The Ballet Lover exposes the beauty and cruelty of ballet, the performances, the back stage moments, and the personal dramas of the famous ballet dancers Rudolf Nureyev and Natalia Makarova as seen through the eyes of an American female journalist.
Paris, 1970s: the orchestra plays the first ominous note of Swan Lake. In the audience sits Geneva, an American journalist and ballet lover, waiting for the heart-stopping beauty and seduction of the romantic duet to start, but instead she witnesses Rudolf Nureyev failing to catch his Russian partner Natalia Makarova, allowing her to fall with a crash upon the stage.
Geneva interprets the fall as an act of cruelty, a man with all the fame and power in the world brutally letting fall his delicate, wraith-like artistic partner. When other critics defend Nureyev and accuse Makarova of causing her own tumble, Geneva vows revenge on the page, creating havoc in her own career and discovering surprising parallels between herself and the fallen ballerina.
The Ballet Lover is a refined, mesmerizing, fictional account of two of the most celebrated dancers in the dance world, how one compromised the other, and how the drama on the stage often mirrors those played out in real life.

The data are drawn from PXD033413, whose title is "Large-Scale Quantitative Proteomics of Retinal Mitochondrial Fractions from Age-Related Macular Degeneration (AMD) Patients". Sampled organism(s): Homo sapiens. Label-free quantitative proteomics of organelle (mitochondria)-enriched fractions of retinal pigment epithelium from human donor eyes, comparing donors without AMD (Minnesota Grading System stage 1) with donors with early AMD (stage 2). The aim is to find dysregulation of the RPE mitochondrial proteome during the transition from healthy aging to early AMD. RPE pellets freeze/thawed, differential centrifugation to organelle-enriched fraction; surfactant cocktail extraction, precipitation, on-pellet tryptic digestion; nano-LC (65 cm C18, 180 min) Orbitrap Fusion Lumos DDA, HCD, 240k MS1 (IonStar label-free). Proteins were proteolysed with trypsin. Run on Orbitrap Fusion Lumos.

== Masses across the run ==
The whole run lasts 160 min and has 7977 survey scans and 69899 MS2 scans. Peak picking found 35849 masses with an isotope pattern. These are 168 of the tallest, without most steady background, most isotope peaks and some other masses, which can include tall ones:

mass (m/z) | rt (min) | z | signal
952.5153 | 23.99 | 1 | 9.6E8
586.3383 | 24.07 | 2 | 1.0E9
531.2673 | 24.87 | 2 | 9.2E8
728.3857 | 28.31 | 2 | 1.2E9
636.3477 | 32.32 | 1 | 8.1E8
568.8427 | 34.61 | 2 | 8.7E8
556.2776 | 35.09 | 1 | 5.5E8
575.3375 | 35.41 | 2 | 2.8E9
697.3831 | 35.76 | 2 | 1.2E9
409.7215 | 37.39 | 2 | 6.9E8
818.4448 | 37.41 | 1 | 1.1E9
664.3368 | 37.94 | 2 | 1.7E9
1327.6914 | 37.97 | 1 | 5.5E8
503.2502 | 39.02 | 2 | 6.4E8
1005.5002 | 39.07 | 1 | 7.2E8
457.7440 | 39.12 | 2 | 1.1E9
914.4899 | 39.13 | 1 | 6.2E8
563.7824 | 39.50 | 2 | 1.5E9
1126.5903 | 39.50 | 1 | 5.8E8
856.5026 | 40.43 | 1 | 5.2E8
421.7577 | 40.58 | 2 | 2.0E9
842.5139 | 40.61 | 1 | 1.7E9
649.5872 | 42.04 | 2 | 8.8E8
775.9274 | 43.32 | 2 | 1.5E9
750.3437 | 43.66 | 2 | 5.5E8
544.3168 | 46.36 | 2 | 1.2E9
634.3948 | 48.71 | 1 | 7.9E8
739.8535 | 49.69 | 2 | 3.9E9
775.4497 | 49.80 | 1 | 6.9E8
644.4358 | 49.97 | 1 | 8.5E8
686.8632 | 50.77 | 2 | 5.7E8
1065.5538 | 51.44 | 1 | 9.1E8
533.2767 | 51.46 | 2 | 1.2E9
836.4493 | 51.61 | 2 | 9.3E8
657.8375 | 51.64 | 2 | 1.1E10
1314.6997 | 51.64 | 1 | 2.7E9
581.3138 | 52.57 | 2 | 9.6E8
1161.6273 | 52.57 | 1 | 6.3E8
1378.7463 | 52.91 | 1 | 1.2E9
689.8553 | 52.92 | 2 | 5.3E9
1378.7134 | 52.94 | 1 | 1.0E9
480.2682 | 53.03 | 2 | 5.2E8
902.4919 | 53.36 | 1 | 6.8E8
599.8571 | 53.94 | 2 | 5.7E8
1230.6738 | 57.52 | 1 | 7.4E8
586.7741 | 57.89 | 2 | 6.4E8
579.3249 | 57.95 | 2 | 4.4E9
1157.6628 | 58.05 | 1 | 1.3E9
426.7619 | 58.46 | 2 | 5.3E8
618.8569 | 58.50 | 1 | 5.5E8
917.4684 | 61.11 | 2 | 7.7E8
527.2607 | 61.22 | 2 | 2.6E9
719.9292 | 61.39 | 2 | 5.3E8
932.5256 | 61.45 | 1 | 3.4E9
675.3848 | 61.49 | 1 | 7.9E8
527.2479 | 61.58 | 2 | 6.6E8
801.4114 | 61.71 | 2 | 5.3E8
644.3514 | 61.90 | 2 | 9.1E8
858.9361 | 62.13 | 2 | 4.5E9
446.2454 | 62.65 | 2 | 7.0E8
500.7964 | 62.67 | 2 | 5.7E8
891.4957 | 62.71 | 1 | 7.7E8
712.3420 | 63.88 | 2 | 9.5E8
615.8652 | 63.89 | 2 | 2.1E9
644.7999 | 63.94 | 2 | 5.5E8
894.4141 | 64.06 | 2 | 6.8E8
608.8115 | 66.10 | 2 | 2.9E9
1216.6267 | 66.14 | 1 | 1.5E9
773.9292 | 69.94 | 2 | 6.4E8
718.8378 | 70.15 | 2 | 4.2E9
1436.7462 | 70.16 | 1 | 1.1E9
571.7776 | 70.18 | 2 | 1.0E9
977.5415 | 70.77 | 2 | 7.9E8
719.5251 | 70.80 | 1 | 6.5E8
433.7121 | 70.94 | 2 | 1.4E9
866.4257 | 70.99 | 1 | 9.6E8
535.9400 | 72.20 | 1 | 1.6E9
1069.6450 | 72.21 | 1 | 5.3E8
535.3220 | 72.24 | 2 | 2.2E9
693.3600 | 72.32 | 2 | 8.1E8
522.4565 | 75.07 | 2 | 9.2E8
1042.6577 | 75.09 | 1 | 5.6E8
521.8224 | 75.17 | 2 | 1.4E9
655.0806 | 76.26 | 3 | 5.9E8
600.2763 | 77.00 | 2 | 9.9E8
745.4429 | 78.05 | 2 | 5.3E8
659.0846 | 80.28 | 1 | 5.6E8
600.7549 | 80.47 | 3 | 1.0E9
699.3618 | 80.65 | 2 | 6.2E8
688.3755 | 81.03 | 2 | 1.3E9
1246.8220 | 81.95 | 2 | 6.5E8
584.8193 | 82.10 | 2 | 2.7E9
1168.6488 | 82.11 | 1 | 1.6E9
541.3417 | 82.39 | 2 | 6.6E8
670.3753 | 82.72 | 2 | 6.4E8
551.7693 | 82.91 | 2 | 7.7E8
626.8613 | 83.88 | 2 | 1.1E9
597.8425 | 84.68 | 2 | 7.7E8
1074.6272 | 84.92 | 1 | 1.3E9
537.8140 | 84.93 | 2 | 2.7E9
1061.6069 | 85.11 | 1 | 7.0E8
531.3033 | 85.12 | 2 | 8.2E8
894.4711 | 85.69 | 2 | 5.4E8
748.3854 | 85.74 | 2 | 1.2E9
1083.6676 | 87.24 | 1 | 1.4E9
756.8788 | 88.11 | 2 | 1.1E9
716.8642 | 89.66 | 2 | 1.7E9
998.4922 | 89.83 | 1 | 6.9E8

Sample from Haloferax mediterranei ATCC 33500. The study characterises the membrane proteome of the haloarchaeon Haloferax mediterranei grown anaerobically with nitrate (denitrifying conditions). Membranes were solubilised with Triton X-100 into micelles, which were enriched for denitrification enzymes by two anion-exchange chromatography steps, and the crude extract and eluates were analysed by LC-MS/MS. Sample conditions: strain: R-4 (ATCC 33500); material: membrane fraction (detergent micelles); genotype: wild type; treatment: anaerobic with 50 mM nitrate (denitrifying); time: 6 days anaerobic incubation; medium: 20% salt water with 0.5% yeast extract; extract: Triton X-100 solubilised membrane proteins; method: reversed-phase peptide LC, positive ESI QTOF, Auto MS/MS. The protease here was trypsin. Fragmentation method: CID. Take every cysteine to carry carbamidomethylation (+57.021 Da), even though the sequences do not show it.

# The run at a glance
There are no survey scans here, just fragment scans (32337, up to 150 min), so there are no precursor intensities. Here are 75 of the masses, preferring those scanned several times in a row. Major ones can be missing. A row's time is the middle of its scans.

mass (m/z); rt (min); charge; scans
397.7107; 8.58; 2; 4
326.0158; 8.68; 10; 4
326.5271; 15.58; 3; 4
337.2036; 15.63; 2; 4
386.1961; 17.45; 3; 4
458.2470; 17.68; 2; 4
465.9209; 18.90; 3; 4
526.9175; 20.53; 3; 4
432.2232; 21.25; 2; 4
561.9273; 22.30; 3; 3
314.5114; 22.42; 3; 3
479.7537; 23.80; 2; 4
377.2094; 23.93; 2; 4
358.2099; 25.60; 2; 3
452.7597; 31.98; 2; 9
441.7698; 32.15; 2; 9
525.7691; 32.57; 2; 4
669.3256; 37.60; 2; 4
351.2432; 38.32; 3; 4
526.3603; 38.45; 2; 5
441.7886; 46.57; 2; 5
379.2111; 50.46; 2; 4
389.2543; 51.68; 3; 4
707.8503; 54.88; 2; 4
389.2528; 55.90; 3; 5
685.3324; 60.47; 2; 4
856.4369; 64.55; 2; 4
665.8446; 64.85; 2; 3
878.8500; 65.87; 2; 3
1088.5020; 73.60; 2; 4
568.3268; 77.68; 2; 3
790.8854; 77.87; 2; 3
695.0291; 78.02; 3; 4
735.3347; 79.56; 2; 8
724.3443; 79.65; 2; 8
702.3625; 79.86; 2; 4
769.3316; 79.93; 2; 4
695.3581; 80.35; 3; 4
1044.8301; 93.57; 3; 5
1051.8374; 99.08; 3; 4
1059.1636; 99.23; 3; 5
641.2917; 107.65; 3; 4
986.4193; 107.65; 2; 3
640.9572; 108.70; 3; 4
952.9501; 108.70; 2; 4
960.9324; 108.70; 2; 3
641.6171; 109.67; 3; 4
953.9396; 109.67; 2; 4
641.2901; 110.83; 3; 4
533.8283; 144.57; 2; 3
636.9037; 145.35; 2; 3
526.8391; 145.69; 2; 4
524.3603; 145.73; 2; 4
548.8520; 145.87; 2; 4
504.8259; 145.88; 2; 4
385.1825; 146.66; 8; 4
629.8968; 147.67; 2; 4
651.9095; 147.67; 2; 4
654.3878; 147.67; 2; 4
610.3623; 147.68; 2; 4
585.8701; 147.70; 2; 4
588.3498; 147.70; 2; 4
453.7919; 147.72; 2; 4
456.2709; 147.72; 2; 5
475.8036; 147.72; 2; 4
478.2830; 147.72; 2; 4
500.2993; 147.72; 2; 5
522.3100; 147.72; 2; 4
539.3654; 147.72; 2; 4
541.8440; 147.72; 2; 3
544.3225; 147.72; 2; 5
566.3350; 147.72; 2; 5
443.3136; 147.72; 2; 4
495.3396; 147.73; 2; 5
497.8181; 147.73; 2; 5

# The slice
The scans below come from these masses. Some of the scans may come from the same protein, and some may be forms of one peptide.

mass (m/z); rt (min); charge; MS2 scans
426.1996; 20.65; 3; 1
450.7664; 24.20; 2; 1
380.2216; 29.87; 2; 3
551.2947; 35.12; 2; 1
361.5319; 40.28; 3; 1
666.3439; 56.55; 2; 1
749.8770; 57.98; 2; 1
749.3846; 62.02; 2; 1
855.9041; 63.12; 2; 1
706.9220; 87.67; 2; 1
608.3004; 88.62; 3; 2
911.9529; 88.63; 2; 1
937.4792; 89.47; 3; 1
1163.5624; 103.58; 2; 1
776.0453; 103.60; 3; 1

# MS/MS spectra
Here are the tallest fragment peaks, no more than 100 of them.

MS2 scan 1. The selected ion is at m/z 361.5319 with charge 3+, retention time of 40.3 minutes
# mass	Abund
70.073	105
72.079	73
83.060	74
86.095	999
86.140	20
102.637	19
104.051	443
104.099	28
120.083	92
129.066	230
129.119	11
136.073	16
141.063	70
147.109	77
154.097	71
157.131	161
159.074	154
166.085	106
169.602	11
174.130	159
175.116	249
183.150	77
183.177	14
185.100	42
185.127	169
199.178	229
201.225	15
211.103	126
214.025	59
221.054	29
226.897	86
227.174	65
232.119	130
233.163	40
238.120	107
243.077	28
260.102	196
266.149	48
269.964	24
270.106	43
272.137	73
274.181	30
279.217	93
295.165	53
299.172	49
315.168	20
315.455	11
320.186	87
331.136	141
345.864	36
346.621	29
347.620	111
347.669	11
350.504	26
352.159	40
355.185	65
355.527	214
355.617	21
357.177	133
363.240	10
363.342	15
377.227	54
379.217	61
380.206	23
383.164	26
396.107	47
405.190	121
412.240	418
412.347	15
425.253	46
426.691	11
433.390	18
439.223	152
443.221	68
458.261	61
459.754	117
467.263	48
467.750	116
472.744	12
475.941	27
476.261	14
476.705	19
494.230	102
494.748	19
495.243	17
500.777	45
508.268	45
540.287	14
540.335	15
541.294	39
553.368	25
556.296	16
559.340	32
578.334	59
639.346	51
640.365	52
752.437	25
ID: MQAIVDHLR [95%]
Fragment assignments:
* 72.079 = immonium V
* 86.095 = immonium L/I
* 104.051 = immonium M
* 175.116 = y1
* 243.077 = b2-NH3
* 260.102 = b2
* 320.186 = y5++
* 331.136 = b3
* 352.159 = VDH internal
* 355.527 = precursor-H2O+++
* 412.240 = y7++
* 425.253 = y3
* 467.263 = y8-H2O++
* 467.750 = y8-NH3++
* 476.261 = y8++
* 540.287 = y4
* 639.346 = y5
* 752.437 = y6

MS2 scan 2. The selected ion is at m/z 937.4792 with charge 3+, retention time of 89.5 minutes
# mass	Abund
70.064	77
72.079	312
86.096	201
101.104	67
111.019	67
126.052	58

Geneva’s dedication to her writing is great, her focus is writing about dancing. She holds fast to her opinion even when others disagree and I think that the ending of the story was perfect for her considering the bond she has with her Aunt. Baer mixes in tidbits of historical ballet facts with a novella that focuses on two ballet dancers in particular, Nureyev and Makarova.
The MC is the journalist who captures the feeling of the dancers on stage, watching the progress of the two dancers throughout their careers. At the beginning of each chapter Baer gives us a snippet of a performance and though it doesn’t seem to add to the story itself as far as plot I feel it helps set the stage each time and those little snippets were my favorite part!
This is a novella and not a fully fleshed out book, so that expectation could be kept in mind before diving in. It can easily be read in one or two sittings and if you enjoy ballet history I would recommend this.